I personally use a reverse-DNS style domain. For example:
NSError * myInternalError = [NSError errorWithDomain:@"com.davedelong.myproject" code:42 userInfo:someUserInfo];
The third part of the domain (
@"myproject") is just used to differentiate the errors from this project (
"My Project") from errors in another project (
"My Other Project" =>
It's a simple way to ensure that I'm not going to conflict with anyone else's error domains (if I'm using 3rd party code), unless that developer is purposefully trying to mess with just me (which I believe would be highly unlikely...).
As for code numbering conflicts, don't worry about that. Just as long as codes are unique within a domain, you should be OK.
As for translating errors, that's up to you. Whatever you do, make sure you document it well. Personally, I usually just pass on framework-generated errors as they came to me, since I'm never quite sure that I'll handle all the codes and translate all of the userInfo into something more specific to my project. The frameworks could change and add more codes, or change the meaning of existing codes, etc. It also helps me more specifically identify where the error came from. For example, if my StackKit framework generates an error in the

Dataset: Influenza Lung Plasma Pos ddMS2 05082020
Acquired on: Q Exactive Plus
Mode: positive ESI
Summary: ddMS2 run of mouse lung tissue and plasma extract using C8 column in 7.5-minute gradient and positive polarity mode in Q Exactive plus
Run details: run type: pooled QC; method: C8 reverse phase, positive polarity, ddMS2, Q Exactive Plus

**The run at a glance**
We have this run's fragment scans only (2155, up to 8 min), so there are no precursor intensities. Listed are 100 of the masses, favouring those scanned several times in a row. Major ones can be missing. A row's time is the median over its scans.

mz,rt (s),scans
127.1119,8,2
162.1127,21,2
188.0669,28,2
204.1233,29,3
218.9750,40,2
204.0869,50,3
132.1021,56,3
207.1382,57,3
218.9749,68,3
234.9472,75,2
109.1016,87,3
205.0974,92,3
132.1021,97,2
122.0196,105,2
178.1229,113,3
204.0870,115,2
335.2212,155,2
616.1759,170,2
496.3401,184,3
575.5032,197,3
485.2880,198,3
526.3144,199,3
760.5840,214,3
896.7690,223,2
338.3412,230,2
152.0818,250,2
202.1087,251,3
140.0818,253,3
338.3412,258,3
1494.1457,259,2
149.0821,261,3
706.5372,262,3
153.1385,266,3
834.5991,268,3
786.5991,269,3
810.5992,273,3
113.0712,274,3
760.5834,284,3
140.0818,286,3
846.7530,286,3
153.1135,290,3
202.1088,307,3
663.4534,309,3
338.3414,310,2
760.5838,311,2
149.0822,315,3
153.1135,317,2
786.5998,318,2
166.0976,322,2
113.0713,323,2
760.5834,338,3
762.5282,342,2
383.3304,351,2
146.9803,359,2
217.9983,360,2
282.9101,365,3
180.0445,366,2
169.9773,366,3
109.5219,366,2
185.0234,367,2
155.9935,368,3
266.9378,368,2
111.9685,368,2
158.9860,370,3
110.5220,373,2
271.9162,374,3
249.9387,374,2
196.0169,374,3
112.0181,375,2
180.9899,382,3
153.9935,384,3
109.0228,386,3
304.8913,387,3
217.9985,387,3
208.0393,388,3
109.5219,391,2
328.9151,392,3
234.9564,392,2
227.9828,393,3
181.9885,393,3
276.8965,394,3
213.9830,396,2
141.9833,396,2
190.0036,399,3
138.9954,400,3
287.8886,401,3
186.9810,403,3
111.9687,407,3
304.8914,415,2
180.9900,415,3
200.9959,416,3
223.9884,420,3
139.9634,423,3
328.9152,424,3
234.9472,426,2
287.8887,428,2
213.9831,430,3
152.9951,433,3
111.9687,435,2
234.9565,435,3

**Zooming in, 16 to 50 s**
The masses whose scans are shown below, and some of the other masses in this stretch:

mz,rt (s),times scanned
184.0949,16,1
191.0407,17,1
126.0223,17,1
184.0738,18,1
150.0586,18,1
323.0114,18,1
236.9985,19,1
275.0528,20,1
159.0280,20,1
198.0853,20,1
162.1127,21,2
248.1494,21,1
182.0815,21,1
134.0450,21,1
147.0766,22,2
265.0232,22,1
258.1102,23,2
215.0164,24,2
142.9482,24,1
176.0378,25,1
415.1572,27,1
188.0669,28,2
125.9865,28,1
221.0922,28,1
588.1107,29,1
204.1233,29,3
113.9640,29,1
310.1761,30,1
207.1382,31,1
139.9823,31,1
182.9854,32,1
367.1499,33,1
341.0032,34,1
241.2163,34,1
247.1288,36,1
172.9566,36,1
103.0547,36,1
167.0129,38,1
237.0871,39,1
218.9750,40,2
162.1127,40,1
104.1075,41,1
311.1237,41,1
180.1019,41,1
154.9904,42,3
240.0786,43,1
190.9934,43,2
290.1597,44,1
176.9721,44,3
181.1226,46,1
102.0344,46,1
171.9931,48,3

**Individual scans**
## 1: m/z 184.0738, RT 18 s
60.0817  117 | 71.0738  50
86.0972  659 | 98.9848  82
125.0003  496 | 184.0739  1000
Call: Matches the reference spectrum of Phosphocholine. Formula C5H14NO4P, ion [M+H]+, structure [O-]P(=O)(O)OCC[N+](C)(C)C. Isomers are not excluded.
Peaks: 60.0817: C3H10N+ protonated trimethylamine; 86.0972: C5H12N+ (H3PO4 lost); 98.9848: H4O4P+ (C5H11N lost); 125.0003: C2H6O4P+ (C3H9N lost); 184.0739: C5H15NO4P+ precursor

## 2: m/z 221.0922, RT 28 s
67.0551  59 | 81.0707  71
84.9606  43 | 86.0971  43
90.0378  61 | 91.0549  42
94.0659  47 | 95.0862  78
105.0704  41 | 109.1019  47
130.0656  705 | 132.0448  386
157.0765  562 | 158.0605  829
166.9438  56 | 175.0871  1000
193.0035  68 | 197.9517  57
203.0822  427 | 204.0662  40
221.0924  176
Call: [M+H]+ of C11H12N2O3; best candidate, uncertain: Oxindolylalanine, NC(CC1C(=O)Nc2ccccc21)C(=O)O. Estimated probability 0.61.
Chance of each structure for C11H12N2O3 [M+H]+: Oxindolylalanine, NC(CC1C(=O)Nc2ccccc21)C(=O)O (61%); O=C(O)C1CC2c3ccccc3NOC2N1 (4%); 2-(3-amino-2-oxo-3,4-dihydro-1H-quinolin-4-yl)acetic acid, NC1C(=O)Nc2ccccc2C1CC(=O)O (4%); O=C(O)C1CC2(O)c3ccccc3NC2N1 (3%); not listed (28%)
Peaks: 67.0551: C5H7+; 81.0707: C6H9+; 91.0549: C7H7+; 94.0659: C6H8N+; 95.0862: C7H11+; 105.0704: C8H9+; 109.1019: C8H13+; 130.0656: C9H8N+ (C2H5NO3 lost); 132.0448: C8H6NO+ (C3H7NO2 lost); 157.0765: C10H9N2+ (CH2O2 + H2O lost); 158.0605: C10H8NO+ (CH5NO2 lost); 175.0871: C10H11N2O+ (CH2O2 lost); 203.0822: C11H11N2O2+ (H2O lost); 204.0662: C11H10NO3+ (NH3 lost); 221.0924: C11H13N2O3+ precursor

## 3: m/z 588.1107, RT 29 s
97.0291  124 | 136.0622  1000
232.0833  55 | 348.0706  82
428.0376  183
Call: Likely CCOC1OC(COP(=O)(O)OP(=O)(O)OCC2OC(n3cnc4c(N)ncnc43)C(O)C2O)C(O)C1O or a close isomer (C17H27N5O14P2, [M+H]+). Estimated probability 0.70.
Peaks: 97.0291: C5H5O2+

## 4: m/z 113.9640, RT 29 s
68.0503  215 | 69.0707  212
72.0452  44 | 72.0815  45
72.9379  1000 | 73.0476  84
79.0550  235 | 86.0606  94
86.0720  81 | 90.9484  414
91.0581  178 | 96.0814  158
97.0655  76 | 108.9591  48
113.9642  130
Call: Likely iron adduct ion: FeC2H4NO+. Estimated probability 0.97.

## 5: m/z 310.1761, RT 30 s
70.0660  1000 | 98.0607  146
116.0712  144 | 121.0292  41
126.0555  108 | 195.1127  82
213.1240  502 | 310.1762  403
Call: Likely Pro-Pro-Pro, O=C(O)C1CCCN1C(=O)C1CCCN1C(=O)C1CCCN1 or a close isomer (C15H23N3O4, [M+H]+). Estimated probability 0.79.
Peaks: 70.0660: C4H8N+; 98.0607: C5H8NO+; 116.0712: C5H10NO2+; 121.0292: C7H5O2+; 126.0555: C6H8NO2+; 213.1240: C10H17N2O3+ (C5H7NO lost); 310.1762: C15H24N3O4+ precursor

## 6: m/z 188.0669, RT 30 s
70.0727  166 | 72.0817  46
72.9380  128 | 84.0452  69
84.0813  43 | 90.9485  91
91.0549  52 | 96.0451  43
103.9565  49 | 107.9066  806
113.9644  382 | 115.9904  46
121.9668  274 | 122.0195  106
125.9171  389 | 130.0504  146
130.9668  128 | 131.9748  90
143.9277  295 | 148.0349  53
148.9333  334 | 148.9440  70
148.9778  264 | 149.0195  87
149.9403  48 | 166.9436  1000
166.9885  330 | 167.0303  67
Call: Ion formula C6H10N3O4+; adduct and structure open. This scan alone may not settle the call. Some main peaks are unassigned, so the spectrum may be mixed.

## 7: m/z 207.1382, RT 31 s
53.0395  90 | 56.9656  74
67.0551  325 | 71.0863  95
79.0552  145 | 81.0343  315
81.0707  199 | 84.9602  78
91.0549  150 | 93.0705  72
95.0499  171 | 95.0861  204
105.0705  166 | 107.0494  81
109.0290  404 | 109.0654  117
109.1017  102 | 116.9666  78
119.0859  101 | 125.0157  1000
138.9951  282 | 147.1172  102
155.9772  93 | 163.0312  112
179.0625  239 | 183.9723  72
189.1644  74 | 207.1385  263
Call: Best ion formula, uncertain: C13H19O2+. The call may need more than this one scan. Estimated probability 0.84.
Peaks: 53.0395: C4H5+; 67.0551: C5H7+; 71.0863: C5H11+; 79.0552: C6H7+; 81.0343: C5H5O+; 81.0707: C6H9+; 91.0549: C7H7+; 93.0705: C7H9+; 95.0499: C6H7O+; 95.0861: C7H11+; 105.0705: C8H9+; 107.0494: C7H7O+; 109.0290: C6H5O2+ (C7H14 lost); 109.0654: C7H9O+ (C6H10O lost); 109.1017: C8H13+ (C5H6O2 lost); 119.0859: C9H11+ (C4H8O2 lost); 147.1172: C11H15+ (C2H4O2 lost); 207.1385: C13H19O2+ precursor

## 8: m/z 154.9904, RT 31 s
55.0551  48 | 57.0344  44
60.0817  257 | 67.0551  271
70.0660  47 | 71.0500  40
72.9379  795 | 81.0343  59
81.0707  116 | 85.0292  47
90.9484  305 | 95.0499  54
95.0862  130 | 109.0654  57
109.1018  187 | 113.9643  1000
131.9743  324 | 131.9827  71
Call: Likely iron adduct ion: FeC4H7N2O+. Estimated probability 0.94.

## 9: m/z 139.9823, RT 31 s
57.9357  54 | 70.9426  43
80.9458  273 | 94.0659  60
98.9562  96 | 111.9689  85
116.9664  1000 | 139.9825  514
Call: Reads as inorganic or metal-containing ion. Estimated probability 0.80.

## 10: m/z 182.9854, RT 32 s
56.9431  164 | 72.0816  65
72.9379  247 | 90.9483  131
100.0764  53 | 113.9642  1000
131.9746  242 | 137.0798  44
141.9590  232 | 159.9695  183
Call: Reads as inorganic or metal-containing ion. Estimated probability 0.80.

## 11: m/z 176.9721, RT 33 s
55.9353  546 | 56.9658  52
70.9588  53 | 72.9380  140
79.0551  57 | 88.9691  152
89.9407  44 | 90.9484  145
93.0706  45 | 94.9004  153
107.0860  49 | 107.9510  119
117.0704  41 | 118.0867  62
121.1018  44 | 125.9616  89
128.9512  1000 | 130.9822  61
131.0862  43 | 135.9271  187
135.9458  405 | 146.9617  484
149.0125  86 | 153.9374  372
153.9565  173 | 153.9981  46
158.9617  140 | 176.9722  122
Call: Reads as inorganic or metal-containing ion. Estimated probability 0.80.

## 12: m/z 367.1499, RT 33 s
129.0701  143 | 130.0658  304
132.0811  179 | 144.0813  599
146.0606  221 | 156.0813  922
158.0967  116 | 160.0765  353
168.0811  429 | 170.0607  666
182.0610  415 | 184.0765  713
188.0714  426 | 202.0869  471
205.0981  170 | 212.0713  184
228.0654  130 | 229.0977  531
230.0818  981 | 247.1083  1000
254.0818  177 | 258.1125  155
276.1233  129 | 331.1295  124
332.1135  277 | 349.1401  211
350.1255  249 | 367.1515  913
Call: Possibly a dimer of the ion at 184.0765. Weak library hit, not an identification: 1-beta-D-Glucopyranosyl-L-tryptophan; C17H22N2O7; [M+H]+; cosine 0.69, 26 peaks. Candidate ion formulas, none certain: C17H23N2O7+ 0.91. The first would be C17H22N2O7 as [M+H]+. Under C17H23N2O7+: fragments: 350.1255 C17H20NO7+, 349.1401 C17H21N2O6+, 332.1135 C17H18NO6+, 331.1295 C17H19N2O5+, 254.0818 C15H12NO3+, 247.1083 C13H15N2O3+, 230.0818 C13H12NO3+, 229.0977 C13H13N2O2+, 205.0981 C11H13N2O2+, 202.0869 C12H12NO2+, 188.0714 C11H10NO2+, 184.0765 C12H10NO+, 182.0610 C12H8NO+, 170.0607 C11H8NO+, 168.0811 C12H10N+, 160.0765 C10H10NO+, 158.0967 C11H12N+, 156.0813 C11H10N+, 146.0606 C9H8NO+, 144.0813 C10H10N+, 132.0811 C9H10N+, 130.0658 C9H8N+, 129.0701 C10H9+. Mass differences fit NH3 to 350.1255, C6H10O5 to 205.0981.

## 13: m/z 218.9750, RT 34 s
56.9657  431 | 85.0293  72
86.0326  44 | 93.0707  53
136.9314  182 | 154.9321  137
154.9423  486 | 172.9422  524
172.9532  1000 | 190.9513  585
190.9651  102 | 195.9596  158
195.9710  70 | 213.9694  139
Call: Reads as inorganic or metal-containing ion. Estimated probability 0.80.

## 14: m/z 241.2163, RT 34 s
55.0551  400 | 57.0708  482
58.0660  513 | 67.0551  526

com.stackkit domain, I know that it's a framework problem. However, if it generates an error in the
NSURLErrorDomain, then I know that it specifically came from the URL loading mechanism.
What you could do is capture the framework generated error and wrap it in a new error object that has your domain and a generic code, something like
kFrameworkErrorCodeUnknown or something, and then place the captured error in the
userInfo under the
NSUnderlyingErrorKey. CoreData does this a lot (for example, if you try to
NSManagedObjectContext, but you have relationship integrity errors, you'll get a single error back, but the
NSUnderlyingErrorKey will contain much more information, like specifically which relationships are wrong, etc).